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20.09.2005 General News

Ansa-Asare Case: Dismissed Over Gabby's exam results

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Accra, Sept. 20, GNA - Mr Chris Ackummey, a former assistant lecturer at the Ghana School of Law (GSL), on Tuesday said the kind of tyranny that was perpetuated by Mr Kwaku Ansa-Asare, Director of the GSL, was rare.

He said although his appointment at the GSL had been terminated under questionable circumstances, his main concern was the prevention of such tyranny from ever occurring anywhere again.

Mr Ackummey, who appeared before the five-member committee investigating allegations of corruption and abuse of office against Mr Ansa-Asare, said he was given his letter of dismissal by the then Registrar of the School, Mr Okyere, who handed him the letter which had the Internal Revenue Service (IRS) address.

He said when he opened the envelope he rather found that it was his dismissal letter. He added that the Registrar told him that after he had refused to write the letter as directed by Mr Ansa-Asare, he himself wrote the letter and asked him (the Registrar) to sign it.

Mr Ackummey said when he later enquired from the Director why he was dismissed, the Director accused him of leaking tax information to the IRS, but he denied this.

He said his dismissal letter rather stated that the School no longer needed part-time lecturers but that could not be true since he knew of one lecturer, who was at present at the GSL on part-time basis.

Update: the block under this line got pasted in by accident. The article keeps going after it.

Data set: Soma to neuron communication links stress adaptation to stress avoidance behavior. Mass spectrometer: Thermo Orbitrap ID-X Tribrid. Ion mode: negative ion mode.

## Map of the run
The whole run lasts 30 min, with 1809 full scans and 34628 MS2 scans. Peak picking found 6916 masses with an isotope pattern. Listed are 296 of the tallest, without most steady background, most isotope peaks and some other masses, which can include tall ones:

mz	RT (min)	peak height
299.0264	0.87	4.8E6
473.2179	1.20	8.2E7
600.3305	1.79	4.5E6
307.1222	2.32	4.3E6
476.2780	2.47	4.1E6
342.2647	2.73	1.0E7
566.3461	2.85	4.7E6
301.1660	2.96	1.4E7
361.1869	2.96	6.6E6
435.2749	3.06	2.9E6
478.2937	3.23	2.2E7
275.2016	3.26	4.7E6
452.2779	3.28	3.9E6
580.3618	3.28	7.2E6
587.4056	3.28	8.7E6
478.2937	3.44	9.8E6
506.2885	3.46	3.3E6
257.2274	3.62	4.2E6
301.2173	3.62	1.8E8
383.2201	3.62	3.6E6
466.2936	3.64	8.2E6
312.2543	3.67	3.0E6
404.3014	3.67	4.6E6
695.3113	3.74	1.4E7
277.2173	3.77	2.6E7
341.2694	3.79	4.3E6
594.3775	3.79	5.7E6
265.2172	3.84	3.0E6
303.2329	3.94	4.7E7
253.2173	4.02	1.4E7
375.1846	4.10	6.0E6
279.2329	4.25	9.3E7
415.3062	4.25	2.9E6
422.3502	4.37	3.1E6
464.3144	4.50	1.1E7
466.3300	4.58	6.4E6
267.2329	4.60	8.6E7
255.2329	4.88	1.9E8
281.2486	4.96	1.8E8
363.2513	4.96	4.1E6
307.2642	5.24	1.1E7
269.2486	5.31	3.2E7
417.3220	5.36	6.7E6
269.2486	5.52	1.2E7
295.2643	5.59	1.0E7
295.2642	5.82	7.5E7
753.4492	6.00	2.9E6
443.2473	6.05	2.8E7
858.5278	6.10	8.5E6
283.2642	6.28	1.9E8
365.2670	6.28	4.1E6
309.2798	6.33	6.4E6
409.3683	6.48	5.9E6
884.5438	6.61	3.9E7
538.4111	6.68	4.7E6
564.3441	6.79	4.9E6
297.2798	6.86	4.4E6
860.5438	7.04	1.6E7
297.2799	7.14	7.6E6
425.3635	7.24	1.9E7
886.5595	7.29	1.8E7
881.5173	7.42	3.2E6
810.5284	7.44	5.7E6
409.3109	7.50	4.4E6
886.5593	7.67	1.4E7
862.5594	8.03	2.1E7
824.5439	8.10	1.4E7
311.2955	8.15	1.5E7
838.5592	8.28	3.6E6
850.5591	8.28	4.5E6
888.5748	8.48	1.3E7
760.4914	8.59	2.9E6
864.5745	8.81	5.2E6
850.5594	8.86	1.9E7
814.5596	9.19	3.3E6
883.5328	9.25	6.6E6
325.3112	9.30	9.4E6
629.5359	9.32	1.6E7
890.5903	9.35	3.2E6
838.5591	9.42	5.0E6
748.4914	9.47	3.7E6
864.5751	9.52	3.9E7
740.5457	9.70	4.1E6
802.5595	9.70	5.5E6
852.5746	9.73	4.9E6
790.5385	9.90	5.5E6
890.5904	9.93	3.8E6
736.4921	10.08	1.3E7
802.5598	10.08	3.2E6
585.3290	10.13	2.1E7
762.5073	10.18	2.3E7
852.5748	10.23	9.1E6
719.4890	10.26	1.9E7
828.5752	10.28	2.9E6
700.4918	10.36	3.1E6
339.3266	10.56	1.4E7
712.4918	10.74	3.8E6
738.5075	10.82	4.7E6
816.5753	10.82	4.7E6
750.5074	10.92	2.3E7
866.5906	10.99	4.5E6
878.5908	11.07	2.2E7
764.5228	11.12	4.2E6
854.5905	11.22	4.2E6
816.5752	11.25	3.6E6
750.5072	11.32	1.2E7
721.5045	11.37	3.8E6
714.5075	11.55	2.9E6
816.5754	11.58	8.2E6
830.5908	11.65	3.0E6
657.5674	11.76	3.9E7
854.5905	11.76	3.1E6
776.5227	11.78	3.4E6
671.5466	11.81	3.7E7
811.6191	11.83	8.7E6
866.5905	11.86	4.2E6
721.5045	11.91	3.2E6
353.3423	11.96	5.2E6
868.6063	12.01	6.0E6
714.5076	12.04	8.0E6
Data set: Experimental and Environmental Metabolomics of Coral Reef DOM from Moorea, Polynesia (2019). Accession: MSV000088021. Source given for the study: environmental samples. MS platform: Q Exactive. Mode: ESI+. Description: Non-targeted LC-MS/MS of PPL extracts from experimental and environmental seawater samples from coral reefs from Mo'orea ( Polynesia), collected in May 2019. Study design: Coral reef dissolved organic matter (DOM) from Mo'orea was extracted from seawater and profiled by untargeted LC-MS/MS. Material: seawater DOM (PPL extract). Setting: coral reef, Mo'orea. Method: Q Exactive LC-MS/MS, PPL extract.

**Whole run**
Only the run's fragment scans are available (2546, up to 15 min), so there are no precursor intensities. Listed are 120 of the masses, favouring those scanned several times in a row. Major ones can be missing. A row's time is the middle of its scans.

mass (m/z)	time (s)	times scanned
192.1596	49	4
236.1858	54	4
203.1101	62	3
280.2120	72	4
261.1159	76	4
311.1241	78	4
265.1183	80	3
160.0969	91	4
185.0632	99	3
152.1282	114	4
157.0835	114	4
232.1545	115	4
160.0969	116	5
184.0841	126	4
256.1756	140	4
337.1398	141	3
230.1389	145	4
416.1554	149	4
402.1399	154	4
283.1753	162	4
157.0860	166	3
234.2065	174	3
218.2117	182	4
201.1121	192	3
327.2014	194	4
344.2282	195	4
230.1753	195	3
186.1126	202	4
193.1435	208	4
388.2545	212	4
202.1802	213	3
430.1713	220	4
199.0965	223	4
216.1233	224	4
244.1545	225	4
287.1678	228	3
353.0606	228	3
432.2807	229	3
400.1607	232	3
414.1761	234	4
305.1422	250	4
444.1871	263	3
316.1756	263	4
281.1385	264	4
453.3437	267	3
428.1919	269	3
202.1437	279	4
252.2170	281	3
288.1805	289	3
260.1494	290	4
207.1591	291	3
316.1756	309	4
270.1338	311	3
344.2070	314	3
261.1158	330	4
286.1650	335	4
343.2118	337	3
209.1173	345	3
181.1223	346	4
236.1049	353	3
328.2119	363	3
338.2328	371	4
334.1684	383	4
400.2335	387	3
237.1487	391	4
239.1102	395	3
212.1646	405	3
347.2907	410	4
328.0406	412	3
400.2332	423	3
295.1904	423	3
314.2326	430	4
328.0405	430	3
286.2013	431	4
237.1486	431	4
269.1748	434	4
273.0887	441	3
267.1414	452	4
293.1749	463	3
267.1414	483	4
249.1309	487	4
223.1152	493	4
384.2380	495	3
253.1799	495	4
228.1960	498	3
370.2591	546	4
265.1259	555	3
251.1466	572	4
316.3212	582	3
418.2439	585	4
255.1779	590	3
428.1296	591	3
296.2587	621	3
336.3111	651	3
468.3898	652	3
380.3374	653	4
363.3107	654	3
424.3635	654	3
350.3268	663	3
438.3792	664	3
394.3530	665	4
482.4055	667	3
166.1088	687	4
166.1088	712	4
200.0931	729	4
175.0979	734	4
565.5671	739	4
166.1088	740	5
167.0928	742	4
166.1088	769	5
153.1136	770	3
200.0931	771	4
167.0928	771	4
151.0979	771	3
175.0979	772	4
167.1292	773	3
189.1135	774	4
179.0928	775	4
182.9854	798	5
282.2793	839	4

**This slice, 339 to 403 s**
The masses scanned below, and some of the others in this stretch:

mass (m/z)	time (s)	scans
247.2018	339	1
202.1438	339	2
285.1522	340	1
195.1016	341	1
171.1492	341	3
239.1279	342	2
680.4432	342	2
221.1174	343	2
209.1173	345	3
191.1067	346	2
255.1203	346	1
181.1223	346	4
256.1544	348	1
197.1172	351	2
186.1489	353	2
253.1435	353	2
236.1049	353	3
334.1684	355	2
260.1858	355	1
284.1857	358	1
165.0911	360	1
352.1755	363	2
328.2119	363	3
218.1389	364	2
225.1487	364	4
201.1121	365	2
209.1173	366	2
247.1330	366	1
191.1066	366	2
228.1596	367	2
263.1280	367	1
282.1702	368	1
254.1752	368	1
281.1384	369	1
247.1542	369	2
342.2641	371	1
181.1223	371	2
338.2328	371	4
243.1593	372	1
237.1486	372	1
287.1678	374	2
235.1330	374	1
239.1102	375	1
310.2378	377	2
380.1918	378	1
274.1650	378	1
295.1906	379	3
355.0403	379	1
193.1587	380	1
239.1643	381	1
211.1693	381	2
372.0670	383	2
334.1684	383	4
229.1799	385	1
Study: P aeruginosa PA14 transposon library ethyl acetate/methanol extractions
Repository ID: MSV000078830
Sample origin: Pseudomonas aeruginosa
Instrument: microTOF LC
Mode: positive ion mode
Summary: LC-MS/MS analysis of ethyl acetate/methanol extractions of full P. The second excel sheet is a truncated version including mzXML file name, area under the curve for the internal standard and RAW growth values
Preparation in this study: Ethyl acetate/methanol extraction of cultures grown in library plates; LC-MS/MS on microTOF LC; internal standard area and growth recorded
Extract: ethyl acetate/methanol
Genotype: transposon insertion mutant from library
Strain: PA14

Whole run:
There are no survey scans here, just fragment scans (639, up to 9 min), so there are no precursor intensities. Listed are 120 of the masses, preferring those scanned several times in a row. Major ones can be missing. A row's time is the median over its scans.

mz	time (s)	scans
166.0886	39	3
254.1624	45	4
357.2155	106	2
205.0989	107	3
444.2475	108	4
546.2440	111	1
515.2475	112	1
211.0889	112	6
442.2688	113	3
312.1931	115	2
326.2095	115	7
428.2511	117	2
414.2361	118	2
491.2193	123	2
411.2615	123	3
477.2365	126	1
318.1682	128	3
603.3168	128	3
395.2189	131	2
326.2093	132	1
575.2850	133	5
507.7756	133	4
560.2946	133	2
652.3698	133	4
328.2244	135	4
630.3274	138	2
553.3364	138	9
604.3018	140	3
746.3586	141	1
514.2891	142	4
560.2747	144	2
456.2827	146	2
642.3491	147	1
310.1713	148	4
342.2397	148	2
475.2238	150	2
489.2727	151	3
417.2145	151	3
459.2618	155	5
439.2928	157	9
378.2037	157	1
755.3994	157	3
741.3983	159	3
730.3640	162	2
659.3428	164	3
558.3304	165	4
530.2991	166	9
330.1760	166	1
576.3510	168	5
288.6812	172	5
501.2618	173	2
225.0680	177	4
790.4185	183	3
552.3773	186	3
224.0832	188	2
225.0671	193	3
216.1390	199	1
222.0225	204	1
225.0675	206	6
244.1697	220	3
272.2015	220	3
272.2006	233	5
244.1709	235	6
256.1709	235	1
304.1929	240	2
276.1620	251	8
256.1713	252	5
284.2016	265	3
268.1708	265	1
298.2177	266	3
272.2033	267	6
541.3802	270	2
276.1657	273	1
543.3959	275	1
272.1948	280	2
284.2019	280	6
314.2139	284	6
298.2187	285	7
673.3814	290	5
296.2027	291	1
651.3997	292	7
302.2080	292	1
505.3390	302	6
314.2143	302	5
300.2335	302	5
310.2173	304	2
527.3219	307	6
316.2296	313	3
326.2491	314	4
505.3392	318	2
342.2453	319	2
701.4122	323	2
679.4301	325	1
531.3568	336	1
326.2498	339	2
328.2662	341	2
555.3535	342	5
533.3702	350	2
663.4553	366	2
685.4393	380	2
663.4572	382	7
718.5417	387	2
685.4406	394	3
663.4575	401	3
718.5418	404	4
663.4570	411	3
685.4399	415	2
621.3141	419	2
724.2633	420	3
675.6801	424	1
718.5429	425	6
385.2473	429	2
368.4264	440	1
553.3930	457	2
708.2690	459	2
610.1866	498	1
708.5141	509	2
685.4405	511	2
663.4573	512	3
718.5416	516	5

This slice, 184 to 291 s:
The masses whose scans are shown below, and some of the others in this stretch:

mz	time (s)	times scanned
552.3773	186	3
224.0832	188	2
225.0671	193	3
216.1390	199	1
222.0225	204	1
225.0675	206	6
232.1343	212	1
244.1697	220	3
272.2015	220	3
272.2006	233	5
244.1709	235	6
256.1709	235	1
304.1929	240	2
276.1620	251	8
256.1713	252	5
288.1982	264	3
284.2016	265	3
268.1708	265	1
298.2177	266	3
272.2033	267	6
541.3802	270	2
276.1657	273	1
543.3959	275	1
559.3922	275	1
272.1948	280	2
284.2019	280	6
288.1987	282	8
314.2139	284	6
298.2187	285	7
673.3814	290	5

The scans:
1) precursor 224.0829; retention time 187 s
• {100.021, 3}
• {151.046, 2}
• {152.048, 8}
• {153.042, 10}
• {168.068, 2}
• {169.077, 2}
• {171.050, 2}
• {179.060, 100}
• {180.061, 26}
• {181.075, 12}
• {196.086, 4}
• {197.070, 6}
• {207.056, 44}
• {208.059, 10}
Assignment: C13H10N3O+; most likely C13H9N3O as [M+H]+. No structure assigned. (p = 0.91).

The former lecturer said he rather believed that he was dismissed over a case concerning examination results that had to do with Mr Gabby Otchere-Darko, Managing Editor of the Statesman.

He said he began to have this notion upon reading the Monday, September 19 2005 edition of the Daily Guide in which Mr Otchere-Darko said the Director promised to discipline any lecturer, who had a hand in his failing the Taxation Law and Family Law examination papers.

The former lecturer said he believed this was so because he assisted Justice Margaret Insaidoo, who was then the Taxation Law Lecturer, to set the examination questions and to collate the marks to ensure accurate tabulation and avoid cheating.

Mr Ackummey said he believed that was the reason for the dismissal of Justice Margaret Insaidoo, a former Taxation Law Lecturer, who he assisted when he was a lecturer at the GSL

Mr John Yaw Opoku, a former Deputy Registrar of the GSL, had told the Committee during an earlier sitting that Mr Otchere-Darko, who was to repeat an academic year at the School after he had failed in Taxation Law and Family Law, was made to pass through the influence of Mr Ansa-Asare.

This allegation provoked a reaction from Mr Otchere-Darko through the media.

Mr Asuamah Odoom, Chief Accountant of the GSL, told the Committee that he carried two fertilizer bags of broken floor tiles to his hometown at Breman Asikuman in the Central Region on the permission of the Director and Registrar.

He said the members of staff were told by the Director to take any quantity of broken floor tiles, furniture and old carpet removed from the offices.

Mr Odoom said the water closets were sold between 15,000 and 20,000 cedis to the Chief Accountant, Registrar, the Secretary of the Director and others he could not recall.

Mr Maxwel Opoku Agyeman, a lecturer at the GSL, had earlier accused Mr Odoom in a petition to the Committee that he used floor tiles that belonged to the School to furnish his house in his hometown. The Committee would appear in court on Wednesday September 21 following a suit filed by Mr Ansa-Asare.

The Committee is expected to continue sitting on Thursday September 22.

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